Lovecraftian / Weird Fiction Author of the Week: Richard Gavin

Welcome to the first installment of my “Author of the Week”!  Every Sunday, I’ll post about a Weird Fiction and/or Lovecraftian author.  I hope that you’ll enjoy this series.  If you have suggestions, please email me at lovecraftezine@gmail.com .

Richard Gavin

Richard Gavin

This week’s author is Richard Gavin.  Click here to visit his Amazon page and browse his books.  I asked Richard three questions:

For those who don’t yet know who you are, please tell us a bit about yourself — as much or as little as you’d like to say.

I am a writer who works in the fields of Horror and the esoteric, oftentimes mining both realms simultaneously. To date I have published four volumes of Horror fiction, as well as essays, criticism, and poetry. I am married with two children. And one black cat named Ligeia.

How and why did you begin writing?

I began writing in grade school. From the outset my creations were undeniably Horror stories. While I’m fairly certain that those initial tales were done simply to complete an assignment for my first or second grade English teacher, it quickly became apparent to me that writing Horror fiction not only provided me with the joy of participating in the genre that already had me in its thrall, but also the pleasant shock of excelling at something. As a child, most aspects of the civilized world either bewildered or bored me. As a result I tended to keep my participation with society to a bare minimum. I was not athletic, merely average academically-speaking, and not particularly interested in socializing with my peers. The Gothic, the eerie, the ancient, the darkly mysterious; these were essentially the only elements from the outer world that invigorated me. When I channeled those feelings into little stories I discovered that I had an inborn knack. I wrote something scary and it was scary. People responded. The words I had set down tweaked them in some way. This was a sense of Calling for me. Not some grandiose inkling that I was destined to be famous or that I had been “chosen” for anything, but simply the knowledge that even if I never excelled at anything else in life I did excel at this.

I don’t wish to suggest that mine was an unhappy childhood. It was not. There were unpleasant intrusions of course, but the majority of my time was spent in a blissfully liminal state. Reveries, vivid nightmares, early bouts of astral projection; these were the types of experiences that enhanced my childhood, inspired me to write, and set me on the selfsame path I walk today.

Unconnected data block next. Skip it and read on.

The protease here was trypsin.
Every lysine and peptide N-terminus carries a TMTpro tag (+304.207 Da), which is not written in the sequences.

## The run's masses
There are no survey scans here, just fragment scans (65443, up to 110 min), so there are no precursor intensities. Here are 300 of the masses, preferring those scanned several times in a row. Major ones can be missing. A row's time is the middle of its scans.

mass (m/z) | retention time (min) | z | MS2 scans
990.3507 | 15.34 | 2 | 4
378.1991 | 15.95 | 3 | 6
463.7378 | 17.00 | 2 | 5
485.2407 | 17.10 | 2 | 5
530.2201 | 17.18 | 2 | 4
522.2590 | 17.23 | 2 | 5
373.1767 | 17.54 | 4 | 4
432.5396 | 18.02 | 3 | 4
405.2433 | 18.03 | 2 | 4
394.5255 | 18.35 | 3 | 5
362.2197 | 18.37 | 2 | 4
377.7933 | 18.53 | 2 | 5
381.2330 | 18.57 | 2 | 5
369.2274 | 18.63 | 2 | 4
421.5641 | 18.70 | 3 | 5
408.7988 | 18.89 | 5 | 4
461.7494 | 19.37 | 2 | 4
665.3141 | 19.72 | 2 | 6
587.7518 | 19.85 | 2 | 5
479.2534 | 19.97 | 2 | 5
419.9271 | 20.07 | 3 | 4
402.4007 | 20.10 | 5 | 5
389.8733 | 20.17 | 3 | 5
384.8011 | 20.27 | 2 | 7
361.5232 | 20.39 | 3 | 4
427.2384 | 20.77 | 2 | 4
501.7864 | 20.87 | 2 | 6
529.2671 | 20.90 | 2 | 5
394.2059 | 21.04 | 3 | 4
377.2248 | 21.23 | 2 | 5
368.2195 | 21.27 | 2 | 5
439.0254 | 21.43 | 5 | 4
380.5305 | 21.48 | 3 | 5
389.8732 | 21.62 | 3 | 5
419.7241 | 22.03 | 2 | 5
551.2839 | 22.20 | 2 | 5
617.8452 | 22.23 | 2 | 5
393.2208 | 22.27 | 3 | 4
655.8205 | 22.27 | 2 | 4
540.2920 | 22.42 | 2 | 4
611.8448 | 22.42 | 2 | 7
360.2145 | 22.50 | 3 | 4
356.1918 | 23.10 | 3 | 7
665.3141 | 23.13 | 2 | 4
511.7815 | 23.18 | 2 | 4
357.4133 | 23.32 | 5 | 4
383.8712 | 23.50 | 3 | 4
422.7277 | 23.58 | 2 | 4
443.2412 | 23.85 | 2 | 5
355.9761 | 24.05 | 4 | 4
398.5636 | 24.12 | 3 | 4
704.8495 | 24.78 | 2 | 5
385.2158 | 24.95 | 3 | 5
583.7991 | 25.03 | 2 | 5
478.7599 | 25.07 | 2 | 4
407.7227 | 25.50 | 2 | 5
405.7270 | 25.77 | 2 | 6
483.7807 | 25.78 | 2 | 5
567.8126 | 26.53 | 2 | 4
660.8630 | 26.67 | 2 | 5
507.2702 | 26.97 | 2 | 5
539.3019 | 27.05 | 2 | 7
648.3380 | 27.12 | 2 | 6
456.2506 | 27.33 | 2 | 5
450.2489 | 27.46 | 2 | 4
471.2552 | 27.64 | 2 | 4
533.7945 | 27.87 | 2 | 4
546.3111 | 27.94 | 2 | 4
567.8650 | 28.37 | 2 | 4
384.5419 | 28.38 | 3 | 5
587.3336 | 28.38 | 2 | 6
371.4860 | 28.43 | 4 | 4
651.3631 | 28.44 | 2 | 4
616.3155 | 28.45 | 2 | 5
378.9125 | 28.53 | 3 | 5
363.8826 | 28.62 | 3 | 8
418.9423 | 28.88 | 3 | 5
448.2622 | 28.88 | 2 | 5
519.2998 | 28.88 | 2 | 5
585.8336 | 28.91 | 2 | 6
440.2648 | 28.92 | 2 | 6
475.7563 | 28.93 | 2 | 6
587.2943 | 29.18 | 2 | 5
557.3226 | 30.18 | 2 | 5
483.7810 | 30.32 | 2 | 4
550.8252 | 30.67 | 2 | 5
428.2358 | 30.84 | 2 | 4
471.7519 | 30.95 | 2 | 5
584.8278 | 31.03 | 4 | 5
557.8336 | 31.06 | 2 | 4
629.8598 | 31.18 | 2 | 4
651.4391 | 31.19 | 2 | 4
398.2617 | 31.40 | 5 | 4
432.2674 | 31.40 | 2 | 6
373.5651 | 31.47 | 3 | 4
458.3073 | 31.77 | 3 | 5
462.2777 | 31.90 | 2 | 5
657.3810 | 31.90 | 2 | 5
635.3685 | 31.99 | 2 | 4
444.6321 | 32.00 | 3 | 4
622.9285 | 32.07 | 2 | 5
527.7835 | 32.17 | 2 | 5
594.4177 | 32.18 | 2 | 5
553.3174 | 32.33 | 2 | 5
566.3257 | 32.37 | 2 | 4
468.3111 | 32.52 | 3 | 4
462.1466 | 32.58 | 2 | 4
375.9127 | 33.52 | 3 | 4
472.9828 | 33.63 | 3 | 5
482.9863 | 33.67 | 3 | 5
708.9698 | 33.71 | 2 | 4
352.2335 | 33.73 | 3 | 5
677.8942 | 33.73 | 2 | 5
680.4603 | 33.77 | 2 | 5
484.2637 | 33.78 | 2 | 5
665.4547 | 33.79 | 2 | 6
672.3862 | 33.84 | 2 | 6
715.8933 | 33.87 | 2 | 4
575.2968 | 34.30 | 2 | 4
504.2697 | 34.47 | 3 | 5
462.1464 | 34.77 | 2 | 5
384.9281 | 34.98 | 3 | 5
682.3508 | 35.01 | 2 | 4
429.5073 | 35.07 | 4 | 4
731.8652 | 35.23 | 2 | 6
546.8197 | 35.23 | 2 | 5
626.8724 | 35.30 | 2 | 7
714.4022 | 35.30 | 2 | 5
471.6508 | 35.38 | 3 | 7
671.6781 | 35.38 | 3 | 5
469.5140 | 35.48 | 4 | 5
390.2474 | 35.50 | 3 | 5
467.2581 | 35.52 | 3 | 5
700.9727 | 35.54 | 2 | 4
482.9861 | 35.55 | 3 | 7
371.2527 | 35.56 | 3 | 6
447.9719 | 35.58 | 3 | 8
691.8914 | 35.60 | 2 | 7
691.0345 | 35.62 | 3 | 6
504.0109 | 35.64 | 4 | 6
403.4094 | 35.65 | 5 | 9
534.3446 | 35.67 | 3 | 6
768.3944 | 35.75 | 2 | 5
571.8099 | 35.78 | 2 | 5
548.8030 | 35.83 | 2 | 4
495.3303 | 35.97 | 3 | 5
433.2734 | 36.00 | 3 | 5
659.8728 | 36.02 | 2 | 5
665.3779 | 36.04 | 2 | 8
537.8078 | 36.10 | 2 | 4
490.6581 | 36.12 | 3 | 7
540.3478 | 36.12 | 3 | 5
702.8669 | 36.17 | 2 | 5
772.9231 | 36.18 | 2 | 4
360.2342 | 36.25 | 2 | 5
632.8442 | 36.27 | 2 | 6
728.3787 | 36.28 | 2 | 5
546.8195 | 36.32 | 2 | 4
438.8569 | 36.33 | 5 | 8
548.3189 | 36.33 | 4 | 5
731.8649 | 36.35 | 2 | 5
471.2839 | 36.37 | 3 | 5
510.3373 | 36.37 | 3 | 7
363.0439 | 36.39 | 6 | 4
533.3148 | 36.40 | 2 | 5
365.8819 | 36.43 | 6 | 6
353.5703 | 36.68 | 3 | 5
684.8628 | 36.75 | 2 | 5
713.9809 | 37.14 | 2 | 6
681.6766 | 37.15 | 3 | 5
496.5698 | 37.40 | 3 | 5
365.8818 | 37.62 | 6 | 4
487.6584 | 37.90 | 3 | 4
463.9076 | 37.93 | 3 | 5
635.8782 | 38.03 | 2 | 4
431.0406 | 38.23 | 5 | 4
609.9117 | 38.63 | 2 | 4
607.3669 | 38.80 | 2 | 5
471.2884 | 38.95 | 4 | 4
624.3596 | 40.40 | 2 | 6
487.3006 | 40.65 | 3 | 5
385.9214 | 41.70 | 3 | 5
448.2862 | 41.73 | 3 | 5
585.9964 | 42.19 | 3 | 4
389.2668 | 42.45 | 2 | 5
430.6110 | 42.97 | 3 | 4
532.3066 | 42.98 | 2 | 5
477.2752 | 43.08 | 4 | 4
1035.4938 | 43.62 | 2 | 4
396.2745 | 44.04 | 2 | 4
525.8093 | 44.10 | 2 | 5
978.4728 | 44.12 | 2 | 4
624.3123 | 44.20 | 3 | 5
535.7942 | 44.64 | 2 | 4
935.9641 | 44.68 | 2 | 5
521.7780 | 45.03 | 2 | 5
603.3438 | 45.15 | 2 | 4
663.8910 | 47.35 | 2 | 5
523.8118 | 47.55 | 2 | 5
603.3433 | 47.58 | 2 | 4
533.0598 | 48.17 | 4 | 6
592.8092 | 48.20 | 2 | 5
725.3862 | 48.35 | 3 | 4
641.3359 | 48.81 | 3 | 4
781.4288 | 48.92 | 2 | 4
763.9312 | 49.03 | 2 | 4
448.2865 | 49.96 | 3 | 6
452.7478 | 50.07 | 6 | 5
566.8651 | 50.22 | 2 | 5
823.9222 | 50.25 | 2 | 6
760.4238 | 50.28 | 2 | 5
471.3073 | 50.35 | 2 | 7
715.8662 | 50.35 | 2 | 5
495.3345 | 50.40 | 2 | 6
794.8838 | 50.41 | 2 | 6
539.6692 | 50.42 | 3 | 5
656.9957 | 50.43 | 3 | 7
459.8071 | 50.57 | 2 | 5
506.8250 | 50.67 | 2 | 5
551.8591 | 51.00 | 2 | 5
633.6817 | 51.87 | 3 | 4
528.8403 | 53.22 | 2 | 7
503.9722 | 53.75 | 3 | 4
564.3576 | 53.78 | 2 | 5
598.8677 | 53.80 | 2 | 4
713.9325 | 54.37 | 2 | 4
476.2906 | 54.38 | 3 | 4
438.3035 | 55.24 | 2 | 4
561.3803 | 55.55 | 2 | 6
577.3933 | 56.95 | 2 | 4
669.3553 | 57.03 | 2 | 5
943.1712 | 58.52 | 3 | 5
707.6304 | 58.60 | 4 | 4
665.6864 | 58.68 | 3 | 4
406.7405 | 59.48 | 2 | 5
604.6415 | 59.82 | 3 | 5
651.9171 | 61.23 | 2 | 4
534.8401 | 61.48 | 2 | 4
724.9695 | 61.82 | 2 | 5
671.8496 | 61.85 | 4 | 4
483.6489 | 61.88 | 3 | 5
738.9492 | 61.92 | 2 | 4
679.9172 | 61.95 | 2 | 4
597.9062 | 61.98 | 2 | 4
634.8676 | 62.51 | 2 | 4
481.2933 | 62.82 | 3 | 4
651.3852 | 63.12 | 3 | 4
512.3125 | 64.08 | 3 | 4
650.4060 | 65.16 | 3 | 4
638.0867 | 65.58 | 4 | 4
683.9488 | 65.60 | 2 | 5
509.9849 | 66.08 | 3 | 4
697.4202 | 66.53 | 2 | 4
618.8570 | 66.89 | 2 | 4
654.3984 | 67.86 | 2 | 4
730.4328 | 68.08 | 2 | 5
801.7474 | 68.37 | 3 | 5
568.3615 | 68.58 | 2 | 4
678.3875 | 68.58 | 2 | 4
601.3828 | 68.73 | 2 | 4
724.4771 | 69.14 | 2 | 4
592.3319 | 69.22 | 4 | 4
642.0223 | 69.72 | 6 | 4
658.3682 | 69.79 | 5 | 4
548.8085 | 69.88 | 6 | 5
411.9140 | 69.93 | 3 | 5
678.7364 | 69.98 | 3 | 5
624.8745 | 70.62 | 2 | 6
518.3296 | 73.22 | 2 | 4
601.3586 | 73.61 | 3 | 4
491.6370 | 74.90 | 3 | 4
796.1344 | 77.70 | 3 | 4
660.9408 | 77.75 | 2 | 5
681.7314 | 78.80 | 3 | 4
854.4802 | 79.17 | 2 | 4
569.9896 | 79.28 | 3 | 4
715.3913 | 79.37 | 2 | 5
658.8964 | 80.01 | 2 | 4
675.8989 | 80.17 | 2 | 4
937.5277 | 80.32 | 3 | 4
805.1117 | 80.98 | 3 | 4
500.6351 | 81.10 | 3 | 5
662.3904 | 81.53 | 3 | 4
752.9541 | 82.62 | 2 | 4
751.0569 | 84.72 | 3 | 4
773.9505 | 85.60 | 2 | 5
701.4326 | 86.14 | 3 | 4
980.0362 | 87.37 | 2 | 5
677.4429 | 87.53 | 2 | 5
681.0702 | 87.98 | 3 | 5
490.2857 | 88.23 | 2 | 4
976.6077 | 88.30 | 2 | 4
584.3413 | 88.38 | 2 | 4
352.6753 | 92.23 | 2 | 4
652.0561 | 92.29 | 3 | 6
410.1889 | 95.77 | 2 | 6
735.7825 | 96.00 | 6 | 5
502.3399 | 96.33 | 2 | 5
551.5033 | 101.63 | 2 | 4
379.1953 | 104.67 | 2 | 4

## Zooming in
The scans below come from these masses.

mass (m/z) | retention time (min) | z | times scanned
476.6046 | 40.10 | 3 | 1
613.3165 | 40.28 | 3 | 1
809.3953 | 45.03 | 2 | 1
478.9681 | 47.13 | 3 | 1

Which of your books do you recommend that readers begin with?

AT FEAR’S ALTAR, my 2012 collection published by Hippocampus Press, is the book I would suggest to the curious. AT FEAR’S ALTAR is widely available and inexpensive. Also, HPL fans might enjoy some of the overtly Lovecraftian tales contained therein, such as “Faint Baying from Afar”, my sequel to “The Hound”, and “The Unbound”, which is a meditation upon “The Unnamable.”

Also, my 2009 novella “Primeval Wood”, which as of now is still available as a chapbook from Burning Effigy Press.

7 responses to “Lovecraftian / Weird Fiction Author of the Week: Richard Gavin

  1. I am a big fan of the work of Richard Gavin. He is without a doubt one of the most talented horror writers working today. It was a real treat to read how he started out on his journey to becoming the writer he is today. I have several of his books and I highly recommend him to anyone who wants to enjoy a great read.

  2. It’s great to see Richard featured here. His work is one of my favorite discoveries of recent years, and I consider him one of the must-read authors in the weird/horror scene.

  3. Thank you, folks, for the generous praise. And a special thank you to Mike Davis for selecting me as the “Author of the Week.”

    Paula – To answer your question regarding my writing process, I would say that I am more image- or atmosphere-driven rather than plot or character. There are always exceptions of course, but more often than not I am initially arrested by an image. These can emerge from dreams, or can be suggested by something that I encounter in the course of my daily life. I spend a good deal of my free time hiking through the woods or other secluded locales, which almost unfailingly provides hints of potential stories.

    Once I have this crucial first element it becomes a matter of finding the most apt narrative to convey this image or atmosphere.

    I hope that helps!

    All,
    Richard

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